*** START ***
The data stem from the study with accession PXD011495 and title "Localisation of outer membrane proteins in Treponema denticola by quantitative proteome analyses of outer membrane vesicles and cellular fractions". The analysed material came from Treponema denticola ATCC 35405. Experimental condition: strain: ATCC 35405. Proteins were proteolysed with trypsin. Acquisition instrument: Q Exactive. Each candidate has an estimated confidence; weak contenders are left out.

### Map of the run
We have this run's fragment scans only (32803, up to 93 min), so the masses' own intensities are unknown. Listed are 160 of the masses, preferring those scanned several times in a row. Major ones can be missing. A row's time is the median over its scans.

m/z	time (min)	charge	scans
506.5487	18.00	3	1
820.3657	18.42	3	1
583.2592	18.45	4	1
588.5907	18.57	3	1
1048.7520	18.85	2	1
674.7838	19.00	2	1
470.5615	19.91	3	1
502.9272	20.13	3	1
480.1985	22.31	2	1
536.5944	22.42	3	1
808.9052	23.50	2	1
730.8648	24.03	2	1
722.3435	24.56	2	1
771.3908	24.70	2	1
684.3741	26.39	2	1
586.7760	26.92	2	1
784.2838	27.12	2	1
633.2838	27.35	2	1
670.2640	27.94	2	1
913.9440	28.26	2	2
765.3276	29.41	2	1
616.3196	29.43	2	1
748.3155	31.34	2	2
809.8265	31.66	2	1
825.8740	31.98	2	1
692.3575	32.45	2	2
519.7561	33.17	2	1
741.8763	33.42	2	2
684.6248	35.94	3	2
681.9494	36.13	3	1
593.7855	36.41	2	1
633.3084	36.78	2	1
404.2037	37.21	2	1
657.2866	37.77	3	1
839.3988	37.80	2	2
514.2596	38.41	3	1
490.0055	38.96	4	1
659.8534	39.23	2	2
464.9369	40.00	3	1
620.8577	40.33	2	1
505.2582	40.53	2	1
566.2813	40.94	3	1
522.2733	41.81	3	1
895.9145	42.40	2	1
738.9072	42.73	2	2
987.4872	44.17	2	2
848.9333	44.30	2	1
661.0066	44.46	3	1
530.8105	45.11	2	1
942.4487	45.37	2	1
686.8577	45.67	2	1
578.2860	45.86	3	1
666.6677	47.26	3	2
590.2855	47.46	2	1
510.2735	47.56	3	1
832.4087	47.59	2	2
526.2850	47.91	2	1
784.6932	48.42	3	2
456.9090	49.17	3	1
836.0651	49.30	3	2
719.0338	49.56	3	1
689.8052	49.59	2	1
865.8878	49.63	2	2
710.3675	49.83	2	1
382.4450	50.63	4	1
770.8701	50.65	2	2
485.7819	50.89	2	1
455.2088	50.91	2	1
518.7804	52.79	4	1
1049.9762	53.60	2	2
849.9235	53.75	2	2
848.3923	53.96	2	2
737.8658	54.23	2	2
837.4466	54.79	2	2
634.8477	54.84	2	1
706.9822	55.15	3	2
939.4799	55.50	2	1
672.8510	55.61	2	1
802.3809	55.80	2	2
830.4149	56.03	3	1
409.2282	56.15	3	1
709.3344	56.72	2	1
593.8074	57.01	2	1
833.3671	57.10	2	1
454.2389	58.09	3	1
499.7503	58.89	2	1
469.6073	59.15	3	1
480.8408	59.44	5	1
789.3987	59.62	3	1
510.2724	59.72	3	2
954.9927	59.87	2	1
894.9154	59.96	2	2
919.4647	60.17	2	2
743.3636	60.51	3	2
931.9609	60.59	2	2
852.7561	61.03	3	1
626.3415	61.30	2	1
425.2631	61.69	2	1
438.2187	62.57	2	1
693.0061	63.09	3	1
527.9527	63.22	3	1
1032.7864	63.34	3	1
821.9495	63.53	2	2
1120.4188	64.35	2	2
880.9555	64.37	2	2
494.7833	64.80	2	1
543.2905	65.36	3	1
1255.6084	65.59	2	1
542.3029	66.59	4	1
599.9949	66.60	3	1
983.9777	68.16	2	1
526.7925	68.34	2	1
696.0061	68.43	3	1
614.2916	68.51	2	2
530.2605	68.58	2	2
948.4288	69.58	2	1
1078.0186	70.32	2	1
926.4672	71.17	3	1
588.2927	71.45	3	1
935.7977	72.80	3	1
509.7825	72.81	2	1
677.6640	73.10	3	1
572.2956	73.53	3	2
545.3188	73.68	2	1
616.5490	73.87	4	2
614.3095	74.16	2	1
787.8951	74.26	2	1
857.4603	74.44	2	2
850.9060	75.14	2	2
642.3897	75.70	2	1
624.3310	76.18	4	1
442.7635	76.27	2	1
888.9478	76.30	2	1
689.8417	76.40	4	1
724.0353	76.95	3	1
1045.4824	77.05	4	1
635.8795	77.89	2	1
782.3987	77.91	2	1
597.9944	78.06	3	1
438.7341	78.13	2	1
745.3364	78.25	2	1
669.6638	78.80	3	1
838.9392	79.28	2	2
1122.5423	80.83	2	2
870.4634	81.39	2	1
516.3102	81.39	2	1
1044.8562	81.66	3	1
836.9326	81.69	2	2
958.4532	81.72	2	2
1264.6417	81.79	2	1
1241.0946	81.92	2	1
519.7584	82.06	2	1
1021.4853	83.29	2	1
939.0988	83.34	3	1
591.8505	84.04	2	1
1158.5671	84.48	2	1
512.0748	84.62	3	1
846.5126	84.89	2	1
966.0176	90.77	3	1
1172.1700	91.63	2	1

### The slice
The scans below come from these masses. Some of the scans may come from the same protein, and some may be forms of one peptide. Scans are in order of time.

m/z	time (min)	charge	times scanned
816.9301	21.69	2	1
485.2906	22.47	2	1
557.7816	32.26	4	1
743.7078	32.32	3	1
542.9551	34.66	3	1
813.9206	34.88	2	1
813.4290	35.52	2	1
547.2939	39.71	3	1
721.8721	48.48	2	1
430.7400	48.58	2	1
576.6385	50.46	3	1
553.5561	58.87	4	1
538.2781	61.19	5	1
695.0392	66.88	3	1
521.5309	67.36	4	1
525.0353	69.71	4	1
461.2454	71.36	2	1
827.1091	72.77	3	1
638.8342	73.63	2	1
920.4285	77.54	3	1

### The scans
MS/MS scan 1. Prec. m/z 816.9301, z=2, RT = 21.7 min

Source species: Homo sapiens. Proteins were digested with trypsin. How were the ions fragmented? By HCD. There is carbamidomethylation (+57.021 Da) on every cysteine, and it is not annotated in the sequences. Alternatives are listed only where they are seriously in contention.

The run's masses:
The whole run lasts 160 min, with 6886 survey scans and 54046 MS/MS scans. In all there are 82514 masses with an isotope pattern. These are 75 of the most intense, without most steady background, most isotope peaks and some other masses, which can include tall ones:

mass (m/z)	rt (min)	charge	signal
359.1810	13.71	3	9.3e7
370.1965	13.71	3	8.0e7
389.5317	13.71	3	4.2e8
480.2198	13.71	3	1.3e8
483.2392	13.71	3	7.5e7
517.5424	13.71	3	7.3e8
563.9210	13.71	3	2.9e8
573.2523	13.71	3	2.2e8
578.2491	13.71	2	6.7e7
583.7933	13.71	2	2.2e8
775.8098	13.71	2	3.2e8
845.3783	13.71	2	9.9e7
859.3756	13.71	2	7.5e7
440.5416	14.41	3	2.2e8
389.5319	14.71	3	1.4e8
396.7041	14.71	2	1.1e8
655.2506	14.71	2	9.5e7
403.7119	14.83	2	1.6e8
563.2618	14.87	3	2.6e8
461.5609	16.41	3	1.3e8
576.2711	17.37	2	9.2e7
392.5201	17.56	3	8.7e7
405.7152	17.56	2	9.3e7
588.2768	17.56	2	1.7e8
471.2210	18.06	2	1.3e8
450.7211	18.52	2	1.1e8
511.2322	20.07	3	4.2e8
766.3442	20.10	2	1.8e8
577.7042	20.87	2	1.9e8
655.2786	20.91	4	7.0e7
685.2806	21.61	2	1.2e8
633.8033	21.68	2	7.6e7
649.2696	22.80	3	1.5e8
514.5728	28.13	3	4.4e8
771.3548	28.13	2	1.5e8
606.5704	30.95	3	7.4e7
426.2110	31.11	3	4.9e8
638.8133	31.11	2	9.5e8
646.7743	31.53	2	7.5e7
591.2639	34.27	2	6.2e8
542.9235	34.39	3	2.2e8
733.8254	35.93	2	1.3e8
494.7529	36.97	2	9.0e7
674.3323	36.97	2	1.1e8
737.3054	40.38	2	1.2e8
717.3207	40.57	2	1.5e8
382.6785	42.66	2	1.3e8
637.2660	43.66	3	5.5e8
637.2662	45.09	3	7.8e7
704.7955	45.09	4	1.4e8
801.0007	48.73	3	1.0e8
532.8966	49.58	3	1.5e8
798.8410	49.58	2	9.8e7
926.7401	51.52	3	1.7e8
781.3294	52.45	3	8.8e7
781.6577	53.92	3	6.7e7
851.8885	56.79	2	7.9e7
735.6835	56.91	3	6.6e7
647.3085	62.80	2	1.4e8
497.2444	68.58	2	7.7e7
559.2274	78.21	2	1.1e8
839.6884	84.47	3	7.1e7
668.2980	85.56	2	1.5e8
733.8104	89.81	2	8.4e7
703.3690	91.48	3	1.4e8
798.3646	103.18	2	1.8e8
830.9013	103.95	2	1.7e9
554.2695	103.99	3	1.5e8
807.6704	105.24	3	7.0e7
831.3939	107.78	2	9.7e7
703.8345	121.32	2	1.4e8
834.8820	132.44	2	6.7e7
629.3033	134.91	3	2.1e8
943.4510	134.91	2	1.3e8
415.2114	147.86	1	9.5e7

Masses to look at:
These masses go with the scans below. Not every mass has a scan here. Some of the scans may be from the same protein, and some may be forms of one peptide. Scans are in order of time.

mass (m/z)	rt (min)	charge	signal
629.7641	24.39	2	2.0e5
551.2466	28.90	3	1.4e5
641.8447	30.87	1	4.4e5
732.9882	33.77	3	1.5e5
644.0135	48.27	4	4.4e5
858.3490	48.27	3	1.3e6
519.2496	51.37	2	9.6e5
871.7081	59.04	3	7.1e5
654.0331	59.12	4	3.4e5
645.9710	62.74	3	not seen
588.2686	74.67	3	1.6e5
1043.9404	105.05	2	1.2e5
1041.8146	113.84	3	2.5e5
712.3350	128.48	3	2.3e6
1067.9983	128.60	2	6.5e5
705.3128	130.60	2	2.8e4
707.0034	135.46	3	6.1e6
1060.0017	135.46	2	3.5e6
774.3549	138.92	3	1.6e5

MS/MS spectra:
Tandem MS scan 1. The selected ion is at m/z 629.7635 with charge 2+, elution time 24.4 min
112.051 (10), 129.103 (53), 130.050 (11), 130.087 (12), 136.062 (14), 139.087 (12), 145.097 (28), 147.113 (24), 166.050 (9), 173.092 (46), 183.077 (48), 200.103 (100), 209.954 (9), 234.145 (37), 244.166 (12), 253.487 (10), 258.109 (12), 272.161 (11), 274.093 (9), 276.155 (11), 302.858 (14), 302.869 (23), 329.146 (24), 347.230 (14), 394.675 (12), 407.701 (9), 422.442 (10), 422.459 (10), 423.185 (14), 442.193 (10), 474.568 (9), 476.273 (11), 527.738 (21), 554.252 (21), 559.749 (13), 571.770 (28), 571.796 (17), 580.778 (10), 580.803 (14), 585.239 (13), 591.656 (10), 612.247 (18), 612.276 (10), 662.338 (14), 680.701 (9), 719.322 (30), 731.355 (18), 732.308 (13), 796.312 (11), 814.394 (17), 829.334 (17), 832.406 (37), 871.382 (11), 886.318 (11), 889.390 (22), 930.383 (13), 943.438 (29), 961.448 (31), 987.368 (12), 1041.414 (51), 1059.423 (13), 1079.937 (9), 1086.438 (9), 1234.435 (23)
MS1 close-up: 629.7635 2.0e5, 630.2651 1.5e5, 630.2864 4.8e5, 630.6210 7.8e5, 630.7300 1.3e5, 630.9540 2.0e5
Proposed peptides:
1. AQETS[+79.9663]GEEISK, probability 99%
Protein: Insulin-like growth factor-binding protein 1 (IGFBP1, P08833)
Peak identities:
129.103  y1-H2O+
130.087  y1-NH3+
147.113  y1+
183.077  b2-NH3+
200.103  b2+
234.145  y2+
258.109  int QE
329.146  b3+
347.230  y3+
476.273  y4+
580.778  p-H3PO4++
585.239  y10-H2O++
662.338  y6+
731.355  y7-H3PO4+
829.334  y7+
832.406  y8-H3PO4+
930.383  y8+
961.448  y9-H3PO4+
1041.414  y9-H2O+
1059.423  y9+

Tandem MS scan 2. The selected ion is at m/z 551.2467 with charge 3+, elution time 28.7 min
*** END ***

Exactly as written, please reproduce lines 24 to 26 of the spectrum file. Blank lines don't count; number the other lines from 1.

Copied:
913.9440	28.26	2	2
765.3276	29.41	2	1
616.3196	29.43	2	1